needed in establishing “virtual places” online where diverse groups could convene to reflect on how these research advances could be incorporated to improve the practices of education and learning. Such a “learning improvement portal” would provide a vital national resource, guiding research-informed improvements of education.

CONCLUSION

The research efforts proposed herein represent a serious effort to combine the strengths of the research community with the insights gained from the wisdom and challenges of classroom practice. Our suggestions for research do not assume that basic research should first be conducted in isolation and then handed down to practitioners. Instead, we propose that researchers and practitioners work together to identify important problems of inquiry and define the kinds of research and communication strategies that would be most helpful to both groups.

Because of our emphasis on bridging research and practice, many of the efforts proposed here are nontraditional. They combine research and development, rather than undertaking the two separately. It is our view that such combined efforts are most likely to focus the attention of researchers on problems that are central to education, and they are more likely to ensure rigor and consistency with the principles of learning in the programs and products that are developed.

Moreover, many of the efforts combine research and communication. Often, the two are considered separate domains. But the goal of communication is learning, and this volume provides guidance for effective communication. For each audience, preconceived understandings must be identified and addressed in the effort to communicate. And examples that situate ideas in experiences relevant for that audience are crucial.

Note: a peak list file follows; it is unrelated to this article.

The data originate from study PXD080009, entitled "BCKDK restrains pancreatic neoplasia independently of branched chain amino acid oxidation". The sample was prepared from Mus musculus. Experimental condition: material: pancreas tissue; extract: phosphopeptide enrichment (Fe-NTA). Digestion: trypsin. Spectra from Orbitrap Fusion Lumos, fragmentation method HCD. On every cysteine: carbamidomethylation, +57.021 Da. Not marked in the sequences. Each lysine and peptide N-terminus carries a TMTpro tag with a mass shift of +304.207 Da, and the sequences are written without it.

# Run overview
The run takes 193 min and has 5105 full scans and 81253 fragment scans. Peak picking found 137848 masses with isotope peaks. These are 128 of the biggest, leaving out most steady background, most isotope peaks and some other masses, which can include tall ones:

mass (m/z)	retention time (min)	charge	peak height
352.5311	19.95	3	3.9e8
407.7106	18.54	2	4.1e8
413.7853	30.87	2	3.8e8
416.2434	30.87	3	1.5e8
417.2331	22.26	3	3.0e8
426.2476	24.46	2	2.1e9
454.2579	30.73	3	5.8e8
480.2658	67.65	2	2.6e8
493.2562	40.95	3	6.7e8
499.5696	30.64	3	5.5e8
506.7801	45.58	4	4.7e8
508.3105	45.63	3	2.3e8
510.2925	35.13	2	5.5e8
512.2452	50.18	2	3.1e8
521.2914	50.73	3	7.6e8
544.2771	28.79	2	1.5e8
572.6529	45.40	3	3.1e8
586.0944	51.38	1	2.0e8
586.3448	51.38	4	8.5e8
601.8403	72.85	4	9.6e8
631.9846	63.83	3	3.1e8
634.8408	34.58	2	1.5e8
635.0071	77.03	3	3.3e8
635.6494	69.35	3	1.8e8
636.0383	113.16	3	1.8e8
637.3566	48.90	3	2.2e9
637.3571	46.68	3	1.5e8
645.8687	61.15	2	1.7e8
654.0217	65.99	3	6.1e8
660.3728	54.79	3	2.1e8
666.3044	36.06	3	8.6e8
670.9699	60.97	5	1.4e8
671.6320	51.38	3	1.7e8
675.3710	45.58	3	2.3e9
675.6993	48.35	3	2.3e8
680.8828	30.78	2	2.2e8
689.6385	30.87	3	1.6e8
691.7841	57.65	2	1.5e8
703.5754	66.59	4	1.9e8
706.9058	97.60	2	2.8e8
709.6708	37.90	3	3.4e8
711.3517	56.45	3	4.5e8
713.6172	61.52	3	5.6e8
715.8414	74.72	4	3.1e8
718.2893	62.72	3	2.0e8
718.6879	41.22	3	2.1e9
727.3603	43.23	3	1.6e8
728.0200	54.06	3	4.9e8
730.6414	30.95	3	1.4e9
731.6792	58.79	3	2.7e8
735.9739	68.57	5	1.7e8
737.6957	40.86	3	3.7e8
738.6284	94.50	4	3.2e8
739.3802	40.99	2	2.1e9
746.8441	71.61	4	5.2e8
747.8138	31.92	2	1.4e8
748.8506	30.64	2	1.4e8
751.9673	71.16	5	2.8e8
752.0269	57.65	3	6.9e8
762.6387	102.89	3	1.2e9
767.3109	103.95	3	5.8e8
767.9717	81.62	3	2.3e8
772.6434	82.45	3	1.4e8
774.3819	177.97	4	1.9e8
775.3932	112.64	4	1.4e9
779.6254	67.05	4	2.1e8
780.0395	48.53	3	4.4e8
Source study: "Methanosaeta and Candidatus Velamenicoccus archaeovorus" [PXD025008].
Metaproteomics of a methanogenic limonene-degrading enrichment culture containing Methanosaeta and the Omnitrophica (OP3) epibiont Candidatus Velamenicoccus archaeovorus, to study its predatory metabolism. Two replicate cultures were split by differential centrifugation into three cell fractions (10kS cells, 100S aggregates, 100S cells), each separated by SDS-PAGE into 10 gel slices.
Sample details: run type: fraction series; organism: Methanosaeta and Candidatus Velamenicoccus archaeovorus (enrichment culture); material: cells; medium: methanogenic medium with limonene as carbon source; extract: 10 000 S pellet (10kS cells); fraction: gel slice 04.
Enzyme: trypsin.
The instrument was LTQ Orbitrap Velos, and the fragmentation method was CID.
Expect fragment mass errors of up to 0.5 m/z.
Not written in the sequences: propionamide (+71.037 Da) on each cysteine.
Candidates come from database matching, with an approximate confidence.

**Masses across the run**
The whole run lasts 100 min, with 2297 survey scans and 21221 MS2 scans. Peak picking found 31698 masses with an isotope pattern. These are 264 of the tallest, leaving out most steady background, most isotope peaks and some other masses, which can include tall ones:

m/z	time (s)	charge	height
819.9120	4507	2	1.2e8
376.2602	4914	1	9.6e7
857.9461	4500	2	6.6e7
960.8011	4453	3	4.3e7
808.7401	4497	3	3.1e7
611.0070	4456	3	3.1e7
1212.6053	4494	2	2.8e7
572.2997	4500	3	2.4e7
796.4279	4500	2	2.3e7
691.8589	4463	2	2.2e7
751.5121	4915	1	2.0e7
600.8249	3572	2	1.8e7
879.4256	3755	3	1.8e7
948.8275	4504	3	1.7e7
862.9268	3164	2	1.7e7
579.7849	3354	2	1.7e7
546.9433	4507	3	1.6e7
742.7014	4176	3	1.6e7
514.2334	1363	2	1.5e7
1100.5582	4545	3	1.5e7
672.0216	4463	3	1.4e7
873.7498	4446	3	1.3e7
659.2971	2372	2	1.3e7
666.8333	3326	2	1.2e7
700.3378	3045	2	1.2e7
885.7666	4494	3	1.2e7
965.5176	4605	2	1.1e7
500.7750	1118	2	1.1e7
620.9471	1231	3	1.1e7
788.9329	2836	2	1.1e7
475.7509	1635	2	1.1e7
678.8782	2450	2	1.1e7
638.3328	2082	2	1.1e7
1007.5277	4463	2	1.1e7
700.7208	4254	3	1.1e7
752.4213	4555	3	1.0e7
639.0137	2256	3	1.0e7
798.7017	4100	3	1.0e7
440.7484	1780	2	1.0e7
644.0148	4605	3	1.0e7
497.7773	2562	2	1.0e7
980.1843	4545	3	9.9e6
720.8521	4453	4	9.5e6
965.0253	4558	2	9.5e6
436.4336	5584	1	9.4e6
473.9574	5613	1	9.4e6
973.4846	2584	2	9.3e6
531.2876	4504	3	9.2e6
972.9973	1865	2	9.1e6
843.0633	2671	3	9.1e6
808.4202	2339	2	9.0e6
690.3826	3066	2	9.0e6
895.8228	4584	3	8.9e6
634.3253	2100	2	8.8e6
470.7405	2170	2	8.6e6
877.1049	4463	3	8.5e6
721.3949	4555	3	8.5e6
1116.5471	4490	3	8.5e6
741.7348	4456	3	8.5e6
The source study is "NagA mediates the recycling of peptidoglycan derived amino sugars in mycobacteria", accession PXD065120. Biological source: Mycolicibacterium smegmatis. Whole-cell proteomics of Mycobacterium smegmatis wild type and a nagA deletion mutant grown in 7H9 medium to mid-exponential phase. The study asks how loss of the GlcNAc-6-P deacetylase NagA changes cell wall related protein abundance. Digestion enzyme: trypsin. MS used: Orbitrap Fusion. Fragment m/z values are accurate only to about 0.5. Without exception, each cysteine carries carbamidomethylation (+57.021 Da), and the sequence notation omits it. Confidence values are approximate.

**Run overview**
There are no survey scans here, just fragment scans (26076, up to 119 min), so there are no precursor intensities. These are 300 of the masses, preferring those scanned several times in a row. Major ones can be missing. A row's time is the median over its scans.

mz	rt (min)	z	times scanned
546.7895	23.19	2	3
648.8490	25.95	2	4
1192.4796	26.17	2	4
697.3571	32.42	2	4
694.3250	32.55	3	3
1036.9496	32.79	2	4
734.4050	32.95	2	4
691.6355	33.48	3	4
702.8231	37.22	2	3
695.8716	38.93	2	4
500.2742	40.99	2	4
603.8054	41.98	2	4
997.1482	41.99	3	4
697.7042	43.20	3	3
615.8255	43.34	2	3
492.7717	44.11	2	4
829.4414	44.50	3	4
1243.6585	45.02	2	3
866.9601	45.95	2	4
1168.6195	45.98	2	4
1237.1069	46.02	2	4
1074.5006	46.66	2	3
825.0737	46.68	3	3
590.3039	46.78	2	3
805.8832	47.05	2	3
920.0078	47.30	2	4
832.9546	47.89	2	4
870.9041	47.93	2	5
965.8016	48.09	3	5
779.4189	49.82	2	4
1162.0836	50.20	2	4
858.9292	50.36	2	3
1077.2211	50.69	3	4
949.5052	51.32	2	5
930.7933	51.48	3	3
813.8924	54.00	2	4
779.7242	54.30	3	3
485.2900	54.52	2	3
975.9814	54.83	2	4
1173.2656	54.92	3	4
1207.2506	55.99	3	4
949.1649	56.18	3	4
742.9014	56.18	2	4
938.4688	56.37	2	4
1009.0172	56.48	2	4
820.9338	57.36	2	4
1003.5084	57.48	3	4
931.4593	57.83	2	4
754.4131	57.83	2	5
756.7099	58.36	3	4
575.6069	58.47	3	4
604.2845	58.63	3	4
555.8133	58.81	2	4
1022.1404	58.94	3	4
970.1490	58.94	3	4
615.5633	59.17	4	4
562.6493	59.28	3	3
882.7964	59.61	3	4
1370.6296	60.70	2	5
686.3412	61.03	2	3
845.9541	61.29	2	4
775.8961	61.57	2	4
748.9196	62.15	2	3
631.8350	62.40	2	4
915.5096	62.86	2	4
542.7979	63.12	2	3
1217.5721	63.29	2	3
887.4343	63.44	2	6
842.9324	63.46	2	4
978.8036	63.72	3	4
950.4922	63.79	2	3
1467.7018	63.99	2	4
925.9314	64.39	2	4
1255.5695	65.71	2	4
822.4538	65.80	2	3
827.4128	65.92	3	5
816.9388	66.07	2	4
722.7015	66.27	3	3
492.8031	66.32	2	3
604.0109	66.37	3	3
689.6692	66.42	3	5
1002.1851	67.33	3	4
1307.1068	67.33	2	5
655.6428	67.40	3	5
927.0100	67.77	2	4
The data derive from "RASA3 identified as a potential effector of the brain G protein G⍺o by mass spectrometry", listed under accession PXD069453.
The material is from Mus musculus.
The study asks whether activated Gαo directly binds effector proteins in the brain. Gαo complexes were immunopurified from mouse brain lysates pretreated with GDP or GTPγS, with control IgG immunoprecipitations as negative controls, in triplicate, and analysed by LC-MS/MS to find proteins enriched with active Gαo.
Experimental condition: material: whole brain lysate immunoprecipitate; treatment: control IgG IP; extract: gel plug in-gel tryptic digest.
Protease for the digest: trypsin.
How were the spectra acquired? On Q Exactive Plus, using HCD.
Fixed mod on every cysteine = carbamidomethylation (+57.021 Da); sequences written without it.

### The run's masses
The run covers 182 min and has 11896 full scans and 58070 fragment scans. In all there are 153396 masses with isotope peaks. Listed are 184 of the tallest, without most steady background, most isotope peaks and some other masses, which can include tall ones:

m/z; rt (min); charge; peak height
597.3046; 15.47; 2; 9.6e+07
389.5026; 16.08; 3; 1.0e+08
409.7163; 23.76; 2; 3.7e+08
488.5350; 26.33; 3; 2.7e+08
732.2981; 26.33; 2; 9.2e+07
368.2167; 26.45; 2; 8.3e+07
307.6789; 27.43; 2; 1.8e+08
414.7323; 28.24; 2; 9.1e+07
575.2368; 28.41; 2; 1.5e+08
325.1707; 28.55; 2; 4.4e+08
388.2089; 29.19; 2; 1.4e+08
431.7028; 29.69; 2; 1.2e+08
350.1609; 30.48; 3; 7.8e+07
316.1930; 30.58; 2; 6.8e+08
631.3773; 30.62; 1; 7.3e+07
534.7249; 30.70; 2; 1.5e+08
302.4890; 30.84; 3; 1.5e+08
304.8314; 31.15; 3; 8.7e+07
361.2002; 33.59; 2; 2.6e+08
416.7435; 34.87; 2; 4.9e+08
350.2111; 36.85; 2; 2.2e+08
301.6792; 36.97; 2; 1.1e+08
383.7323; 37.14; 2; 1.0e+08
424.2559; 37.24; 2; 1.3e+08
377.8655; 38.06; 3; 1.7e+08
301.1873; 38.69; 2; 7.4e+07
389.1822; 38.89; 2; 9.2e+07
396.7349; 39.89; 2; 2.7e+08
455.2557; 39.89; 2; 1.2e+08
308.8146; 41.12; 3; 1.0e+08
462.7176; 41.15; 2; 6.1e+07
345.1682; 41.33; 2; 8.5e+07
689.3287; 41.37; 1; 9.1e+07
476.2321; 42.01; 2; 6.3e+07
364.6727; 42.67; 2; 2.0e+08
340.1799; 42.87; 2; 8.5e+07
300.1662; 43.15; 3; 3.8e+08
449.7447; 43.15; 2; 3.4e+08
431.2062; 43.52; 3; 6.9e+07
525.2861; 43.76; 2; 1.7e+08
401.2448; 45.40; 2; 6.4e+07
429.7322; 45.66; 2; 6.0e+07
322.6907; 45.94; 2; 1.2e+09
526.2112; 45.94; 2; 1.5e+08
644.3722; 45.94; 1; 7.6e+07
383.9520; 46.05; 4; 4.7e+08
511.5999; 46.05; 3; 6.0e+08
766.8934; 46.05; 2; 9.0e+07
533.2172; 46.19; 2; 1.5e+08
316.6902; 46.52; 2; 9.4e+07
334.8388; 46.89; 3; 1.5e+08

Combining expertise for the proposed projects will be challenging. There are still relatively few arenas in which researchers work as partners with teachers, administrators, and communications developers (who might film model lessons, develop web sites, produce brochures, etc.). But to be effective, systematic efforts to reform education will require that more of these partnerships be forged. Research and development grants that reward existing partnerships and encourage new ones to be formed could provide a much-needed impetus.

And finally, the agenda proposed is expansive. Many of the recommended projects are time-intensive, multiyear efforts. The nation’s decentralized education system is vast. To use the lens of How People Learn to evaluate the various facets of that system is in itself a daunting task. We propose in addition the development and testing of new classroom teaching tools, techniques of teacher and administrator training, further research on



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